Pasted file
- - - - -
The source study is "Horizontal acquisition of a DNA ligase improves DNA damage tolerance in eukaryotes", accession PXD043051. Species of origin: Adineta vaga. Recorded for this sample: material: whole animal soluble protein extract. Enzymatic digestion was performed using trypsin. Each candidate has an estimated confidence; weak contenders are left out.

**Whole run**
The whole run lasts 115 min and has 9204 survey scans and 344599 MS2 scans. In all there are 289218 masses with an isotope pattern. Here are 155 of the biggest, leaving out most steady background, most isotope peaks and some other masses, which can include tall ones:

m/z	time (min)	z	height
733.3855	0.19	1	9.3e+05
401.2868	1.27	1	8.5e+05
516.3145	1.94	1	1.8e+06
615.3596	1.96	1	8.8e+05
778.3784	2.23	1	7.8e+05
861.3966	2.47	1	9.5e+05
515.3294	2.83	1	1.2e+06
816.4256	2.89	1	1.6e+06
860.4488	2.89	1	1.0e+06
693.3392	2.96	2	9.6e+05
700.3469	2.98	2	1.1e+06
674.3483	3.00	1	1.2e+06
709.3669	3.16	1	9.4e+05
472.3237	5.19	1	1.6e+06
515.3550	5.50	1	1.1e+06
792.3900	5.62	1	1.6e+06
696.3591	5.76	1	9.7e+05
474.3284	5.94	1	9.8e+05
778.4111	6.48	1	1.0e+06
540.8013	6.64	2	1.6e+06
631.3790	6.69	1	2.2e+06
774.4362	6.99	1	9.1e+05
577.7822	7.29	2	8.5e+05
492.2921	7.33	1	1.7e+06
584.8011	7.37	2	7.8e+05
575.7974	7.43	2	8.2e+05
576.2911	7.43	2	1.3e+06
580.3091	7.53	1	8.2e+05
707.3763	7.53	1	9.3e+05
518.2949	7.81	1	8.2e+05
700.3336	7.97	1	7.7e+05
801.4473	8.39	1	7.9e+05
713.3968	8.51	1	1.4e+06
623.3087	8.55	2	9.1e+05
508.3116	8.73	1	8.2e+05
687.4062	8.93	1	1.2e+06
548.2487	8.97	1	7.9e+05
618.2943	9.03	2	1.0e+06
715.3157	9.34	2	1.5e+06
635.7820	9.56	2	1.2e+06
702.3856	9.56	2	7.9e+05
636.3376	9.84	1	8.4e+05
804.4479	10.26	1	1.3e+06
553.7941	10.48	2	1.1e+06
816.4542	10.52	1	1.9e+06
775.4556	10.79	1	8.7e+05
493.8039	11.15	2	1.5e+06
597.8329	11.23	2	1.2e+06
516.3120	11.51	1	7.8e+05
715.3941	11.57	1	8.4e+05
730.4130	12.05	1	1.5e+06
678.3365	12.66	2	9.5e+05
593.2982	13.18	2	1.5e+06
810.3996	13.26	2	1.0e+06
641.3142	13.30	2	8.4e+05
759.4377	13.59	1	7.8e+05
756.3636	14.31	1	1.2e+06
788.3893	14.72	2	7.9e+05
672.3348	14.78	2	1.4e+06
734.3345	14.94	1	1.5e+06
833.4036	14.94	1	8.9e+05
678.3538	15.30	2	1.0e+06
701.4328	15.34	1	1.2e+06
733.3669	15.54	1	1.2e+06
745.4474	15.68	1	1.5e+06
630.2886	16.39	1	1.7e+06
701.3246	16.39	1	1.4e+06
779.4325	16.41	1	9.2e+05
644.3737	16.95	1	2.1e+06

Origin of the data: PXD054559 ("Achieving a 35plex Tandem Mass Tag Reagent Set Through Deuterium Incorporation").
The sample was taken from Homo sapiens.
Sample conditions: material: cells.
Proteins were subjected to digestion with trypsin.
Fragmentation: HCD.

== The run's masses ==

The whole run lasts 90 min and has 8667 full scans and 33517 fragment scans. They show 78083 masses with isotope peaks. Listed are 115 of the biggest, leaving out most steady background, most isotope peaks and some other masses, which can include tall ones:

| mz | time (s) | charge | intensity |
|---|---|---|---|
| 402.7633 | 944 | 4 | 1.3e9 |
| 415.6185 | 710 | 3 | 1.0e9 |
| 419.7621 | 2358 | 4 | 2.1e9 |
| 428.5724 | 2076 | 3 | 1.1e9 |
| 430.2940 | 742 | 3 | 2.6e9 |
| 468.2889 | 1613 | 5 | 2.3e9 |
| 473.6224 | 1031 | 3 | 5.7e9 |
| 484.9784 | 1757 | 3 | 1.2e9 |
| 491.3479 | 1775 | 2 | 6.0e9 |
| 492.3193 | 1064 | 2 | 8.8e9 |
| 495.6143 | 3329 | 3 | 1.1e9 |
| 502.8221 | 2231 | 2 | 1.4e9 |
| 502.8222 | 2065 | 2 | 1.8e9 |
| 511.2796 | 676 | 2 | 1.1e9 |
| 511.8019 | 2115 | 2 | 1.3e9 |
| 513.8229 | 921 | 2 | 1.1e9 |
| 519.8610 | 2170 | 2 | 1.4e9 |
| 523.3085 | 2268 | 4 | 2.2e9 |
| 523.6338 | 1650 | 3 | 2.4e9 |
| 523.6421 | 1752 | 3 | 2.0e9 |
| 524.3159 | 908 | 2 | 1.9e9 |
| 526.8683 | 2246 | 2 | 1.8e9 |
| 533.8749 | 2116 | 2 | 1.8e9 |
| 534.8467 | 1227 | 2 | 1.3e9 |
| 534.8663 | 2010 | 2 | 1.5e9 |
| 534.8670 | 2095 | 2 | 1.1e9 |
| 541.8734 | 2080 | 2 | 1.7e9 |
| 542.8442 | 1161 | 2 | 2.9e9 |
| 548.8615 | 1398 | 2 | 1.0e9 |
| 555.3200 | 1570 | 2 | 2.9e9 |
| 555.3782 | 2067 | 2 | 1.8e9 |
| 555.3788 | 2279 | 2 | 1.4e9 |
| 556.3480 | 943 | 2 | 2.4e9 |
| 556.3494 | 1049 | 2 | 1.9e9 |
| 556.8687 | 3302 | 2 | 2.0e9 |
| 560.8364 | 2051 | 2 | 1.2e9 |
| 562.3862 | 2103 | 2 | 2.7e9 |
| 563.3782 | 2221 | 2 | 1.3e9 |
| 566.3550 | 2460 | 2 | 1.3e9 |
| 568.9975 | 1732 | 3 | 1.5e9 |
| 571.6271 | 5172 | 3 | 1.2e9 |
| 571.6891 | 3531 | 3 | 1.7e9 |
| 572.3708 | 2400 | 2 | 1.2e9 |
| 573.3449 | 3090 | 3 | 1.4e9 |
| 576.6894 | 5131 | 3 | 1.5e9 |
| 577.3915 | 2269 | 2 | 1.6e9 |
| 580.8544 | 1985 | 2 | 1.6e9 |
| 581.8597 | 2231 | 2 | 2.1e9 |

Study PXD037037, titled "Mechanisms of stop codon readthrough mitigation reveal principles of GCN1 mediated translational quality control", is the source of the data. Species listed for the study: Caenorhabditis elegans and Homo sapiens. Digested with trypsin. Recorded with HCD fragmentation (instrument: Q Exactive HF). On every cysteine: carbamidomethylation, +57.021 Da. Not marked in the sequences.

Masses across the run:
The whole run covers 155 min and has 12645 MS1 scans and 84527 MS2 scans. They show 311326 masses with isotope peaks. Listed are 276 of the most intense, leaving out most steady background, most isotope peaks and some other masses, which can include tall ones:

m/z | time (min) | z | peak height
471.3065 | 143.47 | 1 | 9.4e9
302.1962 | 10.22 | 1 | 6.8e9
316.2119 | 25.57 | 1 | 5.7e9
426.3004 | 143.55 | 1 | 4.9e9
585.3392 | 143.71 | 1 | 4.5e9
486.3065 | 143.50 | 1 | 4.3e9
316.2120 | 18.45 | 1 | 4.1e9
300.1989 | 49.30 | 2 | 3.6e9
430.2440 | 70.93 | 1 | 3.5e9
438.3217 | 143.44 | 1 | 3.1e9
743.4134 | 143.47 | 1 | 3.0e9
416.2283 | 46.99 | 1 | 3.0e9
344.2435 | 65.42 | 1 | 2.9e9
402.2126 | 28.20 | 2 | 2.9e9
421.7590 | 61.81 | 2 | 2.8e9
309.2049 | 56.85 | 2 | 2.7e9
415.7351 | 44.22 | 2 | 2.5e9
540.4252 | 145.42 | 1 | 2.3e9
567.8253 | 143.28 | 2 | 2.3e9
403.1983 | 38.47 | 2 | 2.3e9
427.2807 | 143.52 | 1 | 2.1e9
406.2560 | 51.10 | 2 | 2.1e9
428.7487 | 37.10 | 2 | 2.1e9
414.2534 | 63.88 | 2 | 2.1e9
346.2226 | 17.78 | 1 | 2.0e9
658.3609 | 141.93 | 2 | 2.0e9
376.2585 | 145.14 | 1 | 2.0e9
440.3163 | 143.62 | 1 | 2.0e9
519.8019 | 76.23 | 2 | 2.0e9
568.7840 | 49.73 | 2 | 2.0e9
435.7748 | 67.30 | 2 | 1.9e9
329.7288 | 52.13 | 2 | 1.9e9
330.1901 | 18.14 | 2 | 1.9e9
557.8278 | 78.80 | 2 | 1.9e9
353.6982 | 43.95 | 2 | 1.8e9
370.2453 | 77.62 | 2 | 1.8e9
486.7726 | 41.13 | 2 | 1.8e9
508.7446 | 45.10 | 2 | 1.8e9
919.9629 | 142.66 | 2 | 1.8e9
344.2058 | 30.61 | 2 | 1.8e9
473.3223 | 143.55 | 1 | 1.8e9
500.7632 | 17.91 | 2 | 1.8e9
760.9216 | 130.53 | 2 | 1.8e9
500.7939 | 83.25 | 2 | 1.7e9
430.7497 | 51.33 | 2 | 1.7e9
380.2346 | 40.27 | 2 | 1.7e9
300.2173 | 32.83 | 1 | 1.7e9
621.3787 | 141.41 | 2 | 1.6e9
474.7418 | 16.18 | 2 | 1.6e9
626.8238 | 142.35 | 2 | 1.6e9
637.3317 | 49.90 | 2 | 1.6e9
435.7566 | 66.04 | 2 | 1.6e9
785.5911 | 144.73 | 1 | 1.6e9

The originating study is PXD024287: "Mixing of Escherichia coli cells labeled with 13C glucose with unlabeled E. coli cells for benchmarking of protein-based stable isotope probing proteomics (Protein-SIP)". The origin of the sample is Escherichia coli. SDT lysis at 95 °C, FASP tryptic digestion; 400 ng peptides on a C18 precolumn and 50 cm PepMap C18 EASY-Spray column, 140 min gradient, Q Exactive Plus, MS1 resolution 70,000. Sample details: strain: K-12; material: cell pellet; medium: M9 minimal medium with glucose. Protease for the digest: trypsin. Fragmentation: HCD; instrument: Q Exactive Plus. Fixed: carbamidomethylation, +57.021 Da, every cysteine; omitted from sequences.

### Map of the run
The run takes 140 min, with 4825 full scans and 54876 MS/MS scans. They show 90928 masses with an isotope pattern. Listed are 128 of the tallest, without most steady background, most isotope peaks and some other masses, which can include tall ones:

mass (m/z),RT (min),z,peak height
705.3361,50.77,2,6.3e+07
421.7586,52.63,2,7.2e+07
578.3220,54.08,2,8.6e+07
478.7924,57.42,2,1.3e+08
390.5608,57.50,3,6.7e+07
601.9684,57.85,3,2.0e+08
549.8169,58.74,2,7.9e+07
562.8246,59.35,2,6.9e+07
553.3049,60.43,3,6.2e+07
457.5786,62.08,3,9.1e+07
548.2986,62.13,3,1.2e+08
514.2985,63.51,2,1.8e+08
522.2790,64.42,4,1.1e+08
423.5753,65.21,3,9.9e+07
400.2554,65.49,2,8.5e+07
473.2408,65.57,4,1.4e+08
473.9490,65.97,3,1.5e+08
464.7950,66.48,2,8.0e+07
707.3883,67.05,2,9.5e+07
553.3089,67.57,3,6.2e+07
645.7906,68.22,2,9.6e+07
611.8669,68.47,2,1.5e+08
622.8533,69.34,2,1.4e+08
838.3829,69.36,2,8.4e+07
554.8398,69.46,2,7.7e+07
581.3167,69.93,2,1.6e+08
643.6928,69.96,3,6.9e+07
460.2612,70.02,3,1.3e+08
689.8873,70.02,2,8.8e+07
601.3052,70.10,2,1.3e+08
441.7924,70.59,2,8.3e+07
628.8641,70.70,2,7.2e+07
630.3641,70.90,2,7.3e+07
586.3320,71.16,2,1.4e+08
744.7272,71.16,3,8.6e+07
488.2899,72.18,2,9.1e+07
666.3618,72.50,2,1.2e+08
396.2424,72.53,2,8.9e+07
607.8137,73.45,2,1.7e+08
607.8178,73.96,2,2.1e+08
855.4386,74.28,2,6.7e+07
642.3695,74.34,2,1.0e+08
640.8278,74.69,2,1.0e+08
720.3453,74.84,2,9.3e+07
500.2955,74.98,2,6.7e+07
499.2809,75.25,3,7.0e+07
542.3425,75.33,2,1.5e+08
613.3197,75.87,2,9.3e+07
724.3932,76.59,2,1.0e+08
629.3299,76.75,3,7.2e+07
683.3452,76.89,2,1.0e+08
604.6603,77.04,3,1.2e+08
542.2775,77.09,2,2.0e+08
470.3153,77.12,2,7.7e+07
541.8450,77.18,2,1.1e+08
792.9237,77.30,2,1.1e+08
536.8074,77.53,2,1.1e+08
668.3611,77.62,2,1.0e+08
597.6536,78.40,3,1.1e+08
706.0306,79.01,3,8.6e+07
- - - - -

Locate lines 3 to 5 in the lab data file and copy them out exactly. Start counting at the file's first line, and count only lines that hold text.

The whole run lasts 115 min and has 9204 survey scans and 344599 MS2 scans. In all there are 289218 masses with an isotope pattern. Here are 155 of the biggest, leaving out most steady background, most isotope peaks and some other masses, which can include tall ones:

m/z	time (min)	z	height
733.3855	0.19	1	9.3e+05